100 was the first screening on opening night of the 2013 Daring Independent Film Festival (DIFF). Art students have been told countless times about how impossible it is to make a living from their passion. Yet Gorlicky describes how she defied the odds and managed to achieve international success and earn a living as an artist. She utilizes her outgoing and self-described “wild”, fearless personality to her advantage: she is constantly networking everywhere she goes, making useful contacts and promoting her work through word of mouth. She began painting at age thirteen, though as she and her family members attest, she demonstrated a passion for art from a very young age. While Gorlicky received a somewhat formal education in art and art history, she describes herself as a “free unstructured bird”, and “hated it” when her art teachers would “enforce structure”. In her eyes, “being in the world is what [life is] all about”. And so she carved her own place into the art world in her own, albeit unconventional way. She became proficient in four languages including Italian, and studied Renaissance art in Italy. Upon returning home, she sold her first piece of art, at the mere age of 17, for $500. She also snuck into a university painting class, in order to learn other techniques and gain fresh ideas for projects. She claims the painting she produced from the final project of that class is the one piece she refuses to sell, due to the work she put into it. IMG_8386 Her bubbly and fun personality makes it look easy, but in reality the artist of the 21st century has to become a hybrid creator. Gorlicky is simultaneously an artist, curator, videographer, editor, actor, performer, and (most importantly) a salesperson. The film stresses that talent alone does not make someone a successful artist in the 21st century. It is not simply enough to paint anymore; an artist has to also promote him or herself. Gorlicky has several advantages, namely that she comes from a very supportive and encouraging family. Both parents, who also worked in sales, taught her business networking skills. Though the film’s purpose is to showcase Gorlicky’s amazing accomplishments, it also acts to promote her work, spreading her name out to more people across different communities and backgrounds. The latter part of the film provides examples of Gorlicky’s current style of work: speed painting. Most of her current works and projects, called “Art In Motion”, consist of “random acts of inspiration”. She does art inspired by anything that catches her eye, and she travels around the world to find the inspiration “because [she] can”. However she has also managed to catch the attention of commercial companies such as Coca-Cola, Holt Renfrew, and Revlon. She hires herself out to perform live art as entertainment for their corporate events. Since she loves a challenge and paints extremely quickly, she is given a set amount of time (as would a musician or dancer for a performance) and the audience can watch her speed paint as they socialize. Gorlicky has also done speed paintings for Cirque du Soleil. She had a more compressed time frame in which to work, and had to do so in a tent, which she says not many artists would agree to do. Gorlicky enjoys connecting with people; she allowed audience members, including children, to help her paint during the Cirque du Soleil shows, forging a deeper bond between audience and viewer. She was also commissioned in the 2010 Olympics to perform across Canada as the torch was passed from city to city. She was given an even tighter time frame, a mere 8 minutes, to complete paintings outside in front of crowds ranging from 5,000 to 20,000 people. Interestingly, her live art works are focused more on the performance itself than the actual painting produced. Furthermore, each painting is unique; “no one’s ever seen [it] before, I’ve never seen it before”, she states.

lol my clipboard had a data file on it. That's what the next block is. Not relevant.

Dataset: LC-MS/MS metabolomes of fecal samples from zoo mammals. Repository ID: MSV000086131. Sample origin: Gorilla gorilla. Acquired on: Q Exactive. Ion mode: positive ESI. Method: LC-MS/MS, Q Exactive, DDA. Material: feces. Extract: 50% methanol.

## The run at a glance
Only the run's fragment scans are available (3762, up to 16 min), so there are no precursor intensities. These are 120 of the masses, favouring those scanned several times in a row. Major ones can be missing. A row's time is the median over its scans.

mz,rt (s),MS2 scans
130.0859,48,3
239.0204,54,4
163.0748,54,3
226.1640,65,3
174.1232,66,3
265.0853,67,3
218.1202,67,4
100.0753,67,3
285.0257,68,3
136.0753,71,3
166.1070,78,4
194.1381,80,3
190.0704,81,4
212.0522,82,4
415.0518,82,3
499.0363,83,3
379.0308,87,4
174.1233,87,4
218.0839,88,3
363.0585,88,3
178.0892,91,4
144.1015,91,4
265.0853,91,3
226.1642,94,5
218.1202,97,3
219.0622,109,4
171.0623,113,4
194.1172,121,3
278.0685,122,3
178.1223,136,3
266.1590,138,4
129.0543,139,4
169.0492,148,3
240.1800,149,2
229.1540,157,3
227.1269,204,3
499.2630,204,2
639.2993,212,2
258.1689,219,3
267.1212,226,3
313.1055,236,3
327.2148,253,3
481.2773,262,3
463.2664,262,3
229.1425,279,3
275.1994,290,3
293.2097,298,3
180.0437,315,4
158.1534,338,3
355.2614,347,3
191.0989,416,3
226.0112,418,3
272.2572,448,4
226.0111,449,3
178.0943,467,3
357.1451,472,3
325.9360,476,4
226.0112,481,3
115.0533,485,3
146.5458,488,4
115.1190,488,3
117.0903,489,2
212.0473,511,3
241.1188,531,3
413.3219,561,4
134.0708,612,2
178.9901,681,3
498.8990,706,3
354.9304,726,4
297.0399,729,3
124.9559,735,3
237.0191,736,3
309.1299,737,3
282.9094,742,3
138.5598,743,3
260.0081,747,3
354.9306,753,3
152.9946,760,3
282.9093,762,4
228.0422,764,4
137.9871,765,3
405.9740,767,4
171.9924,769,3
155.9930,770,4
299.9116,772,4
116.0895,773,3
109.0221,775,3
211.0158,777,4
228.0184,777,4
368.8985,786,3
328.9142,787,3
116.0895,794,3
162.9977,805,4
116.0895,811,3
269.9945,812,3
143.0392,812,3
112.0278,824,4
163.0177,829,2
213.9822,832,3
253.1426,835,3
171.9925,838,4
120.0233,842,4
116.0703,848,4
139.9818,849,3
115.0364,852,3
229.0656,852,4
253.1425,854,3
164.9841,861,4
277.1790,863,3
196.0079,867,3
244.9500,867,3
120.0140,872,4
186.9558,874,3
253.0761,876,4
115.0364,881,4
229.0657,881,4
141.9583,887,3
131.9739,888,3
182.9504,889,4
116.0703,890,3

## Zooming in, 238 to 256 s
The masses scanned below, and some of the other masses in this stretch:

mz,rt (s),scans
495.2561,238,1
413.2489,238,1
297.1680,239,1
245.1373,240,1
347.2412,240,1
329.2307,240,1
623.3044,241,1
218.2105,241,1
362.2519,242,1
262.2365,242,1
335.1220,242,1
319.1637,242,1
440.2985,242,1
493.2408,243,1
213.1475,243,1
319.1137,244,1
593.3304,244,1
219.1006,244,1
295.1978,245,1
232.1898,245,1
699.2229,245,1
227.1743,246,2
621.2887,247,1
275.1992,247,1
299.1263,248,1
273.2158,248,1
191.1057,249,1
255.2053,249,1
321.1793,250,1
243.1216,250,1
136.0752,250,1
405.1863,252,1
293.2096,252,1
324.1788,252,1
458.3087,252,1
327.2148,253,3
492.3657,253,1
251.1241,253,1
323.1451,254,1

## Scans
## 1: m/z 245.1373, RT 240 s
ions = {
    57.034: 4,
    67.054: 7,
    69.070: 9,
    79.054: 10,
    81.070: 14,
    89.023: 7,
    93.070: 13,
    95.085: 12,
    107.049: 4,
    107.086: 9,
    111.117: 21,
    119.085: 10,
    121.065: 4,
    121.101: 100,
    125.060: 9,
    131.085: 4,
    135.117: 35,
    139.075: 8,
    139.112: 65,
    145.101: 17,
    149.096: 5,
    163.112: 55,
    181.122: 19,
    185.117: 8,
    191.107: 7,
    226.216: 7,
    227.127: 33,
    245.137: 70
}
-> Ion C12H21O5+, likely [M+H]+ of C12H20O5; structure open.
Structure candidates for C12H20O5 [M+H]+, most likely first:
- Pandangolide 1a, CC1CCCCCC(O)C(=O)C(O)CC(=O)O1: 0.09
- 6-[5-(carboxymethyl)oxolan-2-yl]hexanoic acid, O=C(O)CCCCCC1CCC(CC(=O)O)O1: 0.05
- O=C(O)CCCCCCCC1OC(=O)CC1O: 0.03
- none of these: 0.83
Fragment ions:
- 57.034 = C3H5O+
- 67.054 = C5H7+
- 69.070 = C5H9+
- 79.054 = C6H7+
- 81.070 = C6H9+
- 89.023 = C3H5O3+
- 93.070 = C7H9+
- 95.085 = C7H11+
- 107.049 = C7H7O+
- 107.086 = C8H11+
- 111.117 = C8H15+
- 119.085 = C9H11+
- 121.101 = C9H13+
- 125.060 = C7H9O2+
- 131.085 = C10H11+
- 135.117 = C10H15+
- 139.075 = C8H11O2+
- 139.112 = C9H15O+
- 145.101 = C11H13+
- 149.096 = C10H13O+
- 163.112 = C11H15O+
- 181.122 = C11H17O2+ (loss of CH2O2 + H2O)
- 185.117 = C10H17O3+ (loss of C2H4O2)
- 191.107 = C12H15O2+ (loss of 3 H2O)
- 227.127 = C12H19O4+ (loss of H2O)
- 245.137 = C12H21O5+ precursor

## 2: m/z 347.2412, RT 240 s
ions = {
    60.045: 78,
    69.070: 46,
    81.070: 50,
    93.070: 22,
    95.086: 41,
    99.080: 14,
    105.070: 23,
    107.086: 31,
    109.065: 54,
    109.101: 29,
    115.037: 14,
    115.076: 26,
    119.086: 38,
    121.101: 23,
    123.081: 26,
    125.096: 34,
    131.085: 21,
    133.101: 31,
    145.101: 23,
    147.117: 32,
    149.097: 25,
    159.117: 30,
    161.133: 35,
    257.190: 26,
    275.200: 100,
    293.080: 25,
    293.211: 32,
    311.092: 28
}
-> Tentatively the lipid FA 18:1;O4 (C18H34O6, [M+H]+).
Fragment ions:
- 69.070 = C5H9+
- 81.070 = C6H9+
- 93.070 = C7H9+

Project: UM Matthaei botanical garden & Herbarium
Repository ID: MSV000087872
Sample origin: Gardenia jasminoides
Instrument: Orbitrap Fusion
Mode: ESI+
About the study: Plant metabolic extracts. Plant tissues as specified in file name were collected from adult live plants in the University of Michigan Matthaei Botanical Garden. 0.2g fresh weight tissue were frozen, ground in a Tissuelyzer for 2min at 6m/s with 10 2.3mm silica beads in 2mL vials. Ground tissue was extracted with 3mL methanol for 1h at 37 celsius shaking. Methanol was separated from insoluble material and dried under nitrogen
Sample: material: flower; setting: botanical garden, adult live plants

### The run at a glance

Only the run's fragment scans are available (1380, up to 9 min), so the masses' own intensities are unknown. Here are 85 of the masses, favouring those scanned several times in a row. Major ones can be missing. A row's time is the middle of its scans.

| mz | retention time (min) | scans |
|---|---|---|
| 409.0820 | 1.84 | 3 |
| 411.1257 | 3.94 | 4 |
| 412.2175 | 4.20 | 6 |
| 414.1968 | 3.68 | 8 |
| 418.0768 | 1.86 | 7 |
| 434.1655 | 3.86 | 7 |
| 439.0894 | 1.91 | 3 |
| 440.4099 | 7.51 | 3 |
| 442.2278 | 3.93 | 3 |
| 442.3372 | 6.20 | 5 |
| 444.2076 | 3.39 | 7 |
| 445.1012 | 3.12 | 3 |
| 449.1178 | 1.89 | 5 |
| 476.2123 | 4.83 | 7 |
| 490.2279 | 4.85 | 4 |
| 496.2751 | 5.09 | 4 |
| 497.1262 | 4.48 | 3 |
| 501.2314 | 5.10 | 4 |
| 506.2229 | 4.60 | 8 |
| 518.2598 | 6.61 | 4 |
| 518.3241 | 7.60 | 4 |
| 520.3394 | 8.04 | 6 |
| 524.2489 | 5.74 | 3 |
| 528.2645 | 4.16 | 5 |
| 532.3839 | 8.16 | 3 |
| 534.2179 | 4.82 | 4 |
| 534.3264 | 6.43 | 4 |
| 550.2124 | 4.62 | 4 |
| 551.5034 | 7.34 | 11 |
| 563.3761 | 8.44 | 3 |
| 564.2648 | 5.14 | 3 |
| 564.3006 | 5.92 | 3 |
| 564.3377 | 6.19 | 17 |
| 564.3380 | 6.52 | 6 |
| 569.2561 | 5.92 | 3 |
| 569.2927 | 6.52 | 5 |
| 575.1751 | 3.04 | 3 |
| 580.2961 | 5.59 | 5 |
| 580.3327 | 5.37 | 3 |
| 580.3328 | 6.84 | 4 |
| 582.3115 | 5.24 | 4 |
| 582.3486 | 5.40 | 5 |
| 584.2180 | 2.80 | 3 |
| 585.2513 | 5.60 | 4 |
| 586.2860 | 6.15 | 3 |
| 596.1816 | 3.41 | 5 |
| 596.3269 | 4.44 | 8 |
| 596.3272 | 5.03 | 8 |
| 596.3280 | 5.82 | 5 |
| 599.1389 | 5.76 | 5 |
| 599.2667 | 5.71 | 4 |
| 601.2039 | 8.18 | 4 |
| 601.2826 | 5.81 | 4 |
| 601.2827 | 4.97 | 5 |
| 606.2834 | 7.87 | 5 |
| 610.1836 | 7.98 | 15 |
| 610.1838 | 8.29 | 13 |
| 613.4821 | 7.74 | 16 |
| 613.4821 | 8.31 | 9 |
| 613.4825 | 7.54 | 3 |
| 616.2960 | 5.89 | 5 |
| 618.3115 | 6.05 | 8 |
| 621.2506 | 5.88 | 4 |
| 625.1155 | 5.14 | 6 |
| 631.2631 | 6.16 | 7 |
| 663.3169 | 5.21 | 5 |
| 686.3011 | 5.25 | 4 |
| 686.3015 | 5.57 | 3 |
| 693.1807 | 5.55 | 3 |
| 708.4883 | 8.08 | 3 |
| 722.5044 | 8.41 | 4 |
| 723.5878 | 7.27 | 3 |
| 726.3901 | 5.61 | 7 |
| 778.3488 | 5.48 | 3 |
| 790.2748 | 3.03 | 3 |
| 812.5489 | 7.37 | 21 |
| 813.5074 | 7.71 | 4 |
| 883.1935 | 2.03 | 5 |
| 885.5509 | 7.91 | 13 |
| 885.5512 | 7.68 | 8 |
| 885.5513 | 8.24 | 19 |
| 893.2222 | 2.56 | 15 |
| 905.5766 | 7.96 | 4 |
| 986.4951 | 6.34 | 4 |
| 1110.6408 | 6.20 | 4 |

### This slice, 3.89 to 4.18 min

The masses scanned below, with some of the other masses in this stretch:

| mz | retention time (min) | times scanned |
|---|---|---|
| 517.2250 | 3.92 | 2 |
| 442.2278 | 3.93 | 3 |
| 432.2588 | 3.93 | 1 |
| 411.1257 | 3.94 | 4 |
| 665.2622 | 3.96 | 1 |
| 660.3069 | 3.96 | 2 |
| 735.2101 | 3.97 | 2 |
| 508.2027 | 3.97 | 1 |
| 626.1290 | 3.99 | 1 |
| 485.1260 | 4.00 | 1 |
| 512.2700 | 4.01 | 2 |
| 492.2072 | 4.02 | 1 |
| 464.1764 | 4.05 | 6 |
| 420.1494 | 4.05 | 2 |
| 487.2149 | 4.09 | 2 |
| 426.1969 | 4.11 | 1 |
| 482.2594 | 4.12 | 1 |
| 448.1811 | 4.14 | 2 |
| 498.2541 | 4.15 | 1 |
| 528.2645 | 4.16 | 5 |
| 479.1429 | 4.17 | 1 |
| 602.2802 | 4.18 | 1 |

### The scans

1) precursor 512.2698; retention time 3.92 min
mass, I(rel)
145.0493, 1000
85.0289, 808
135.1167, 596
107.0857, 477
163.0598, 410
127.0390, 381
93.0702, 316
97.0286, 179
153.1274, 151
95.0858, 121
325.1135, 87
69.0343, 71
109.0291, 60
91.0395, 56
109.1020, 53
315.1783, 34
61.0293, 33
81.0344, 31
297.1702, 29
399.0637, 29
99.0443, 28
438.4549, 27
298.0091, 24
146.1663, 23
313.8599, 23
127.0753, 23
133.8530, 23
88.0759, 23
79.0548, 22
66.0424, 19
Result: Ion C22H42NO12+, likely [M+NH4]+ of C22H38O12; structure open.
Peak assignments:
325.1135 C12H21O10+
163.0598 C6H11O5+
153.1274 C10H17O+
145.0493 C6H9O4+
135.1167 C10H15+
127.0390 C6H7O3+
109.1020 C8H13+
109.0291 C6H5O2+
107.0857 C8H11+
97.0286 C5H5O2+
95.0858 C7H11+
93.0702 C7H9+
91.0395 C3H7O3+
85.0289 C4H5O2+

Gorlicky and DIFF Executive Director Ron Furman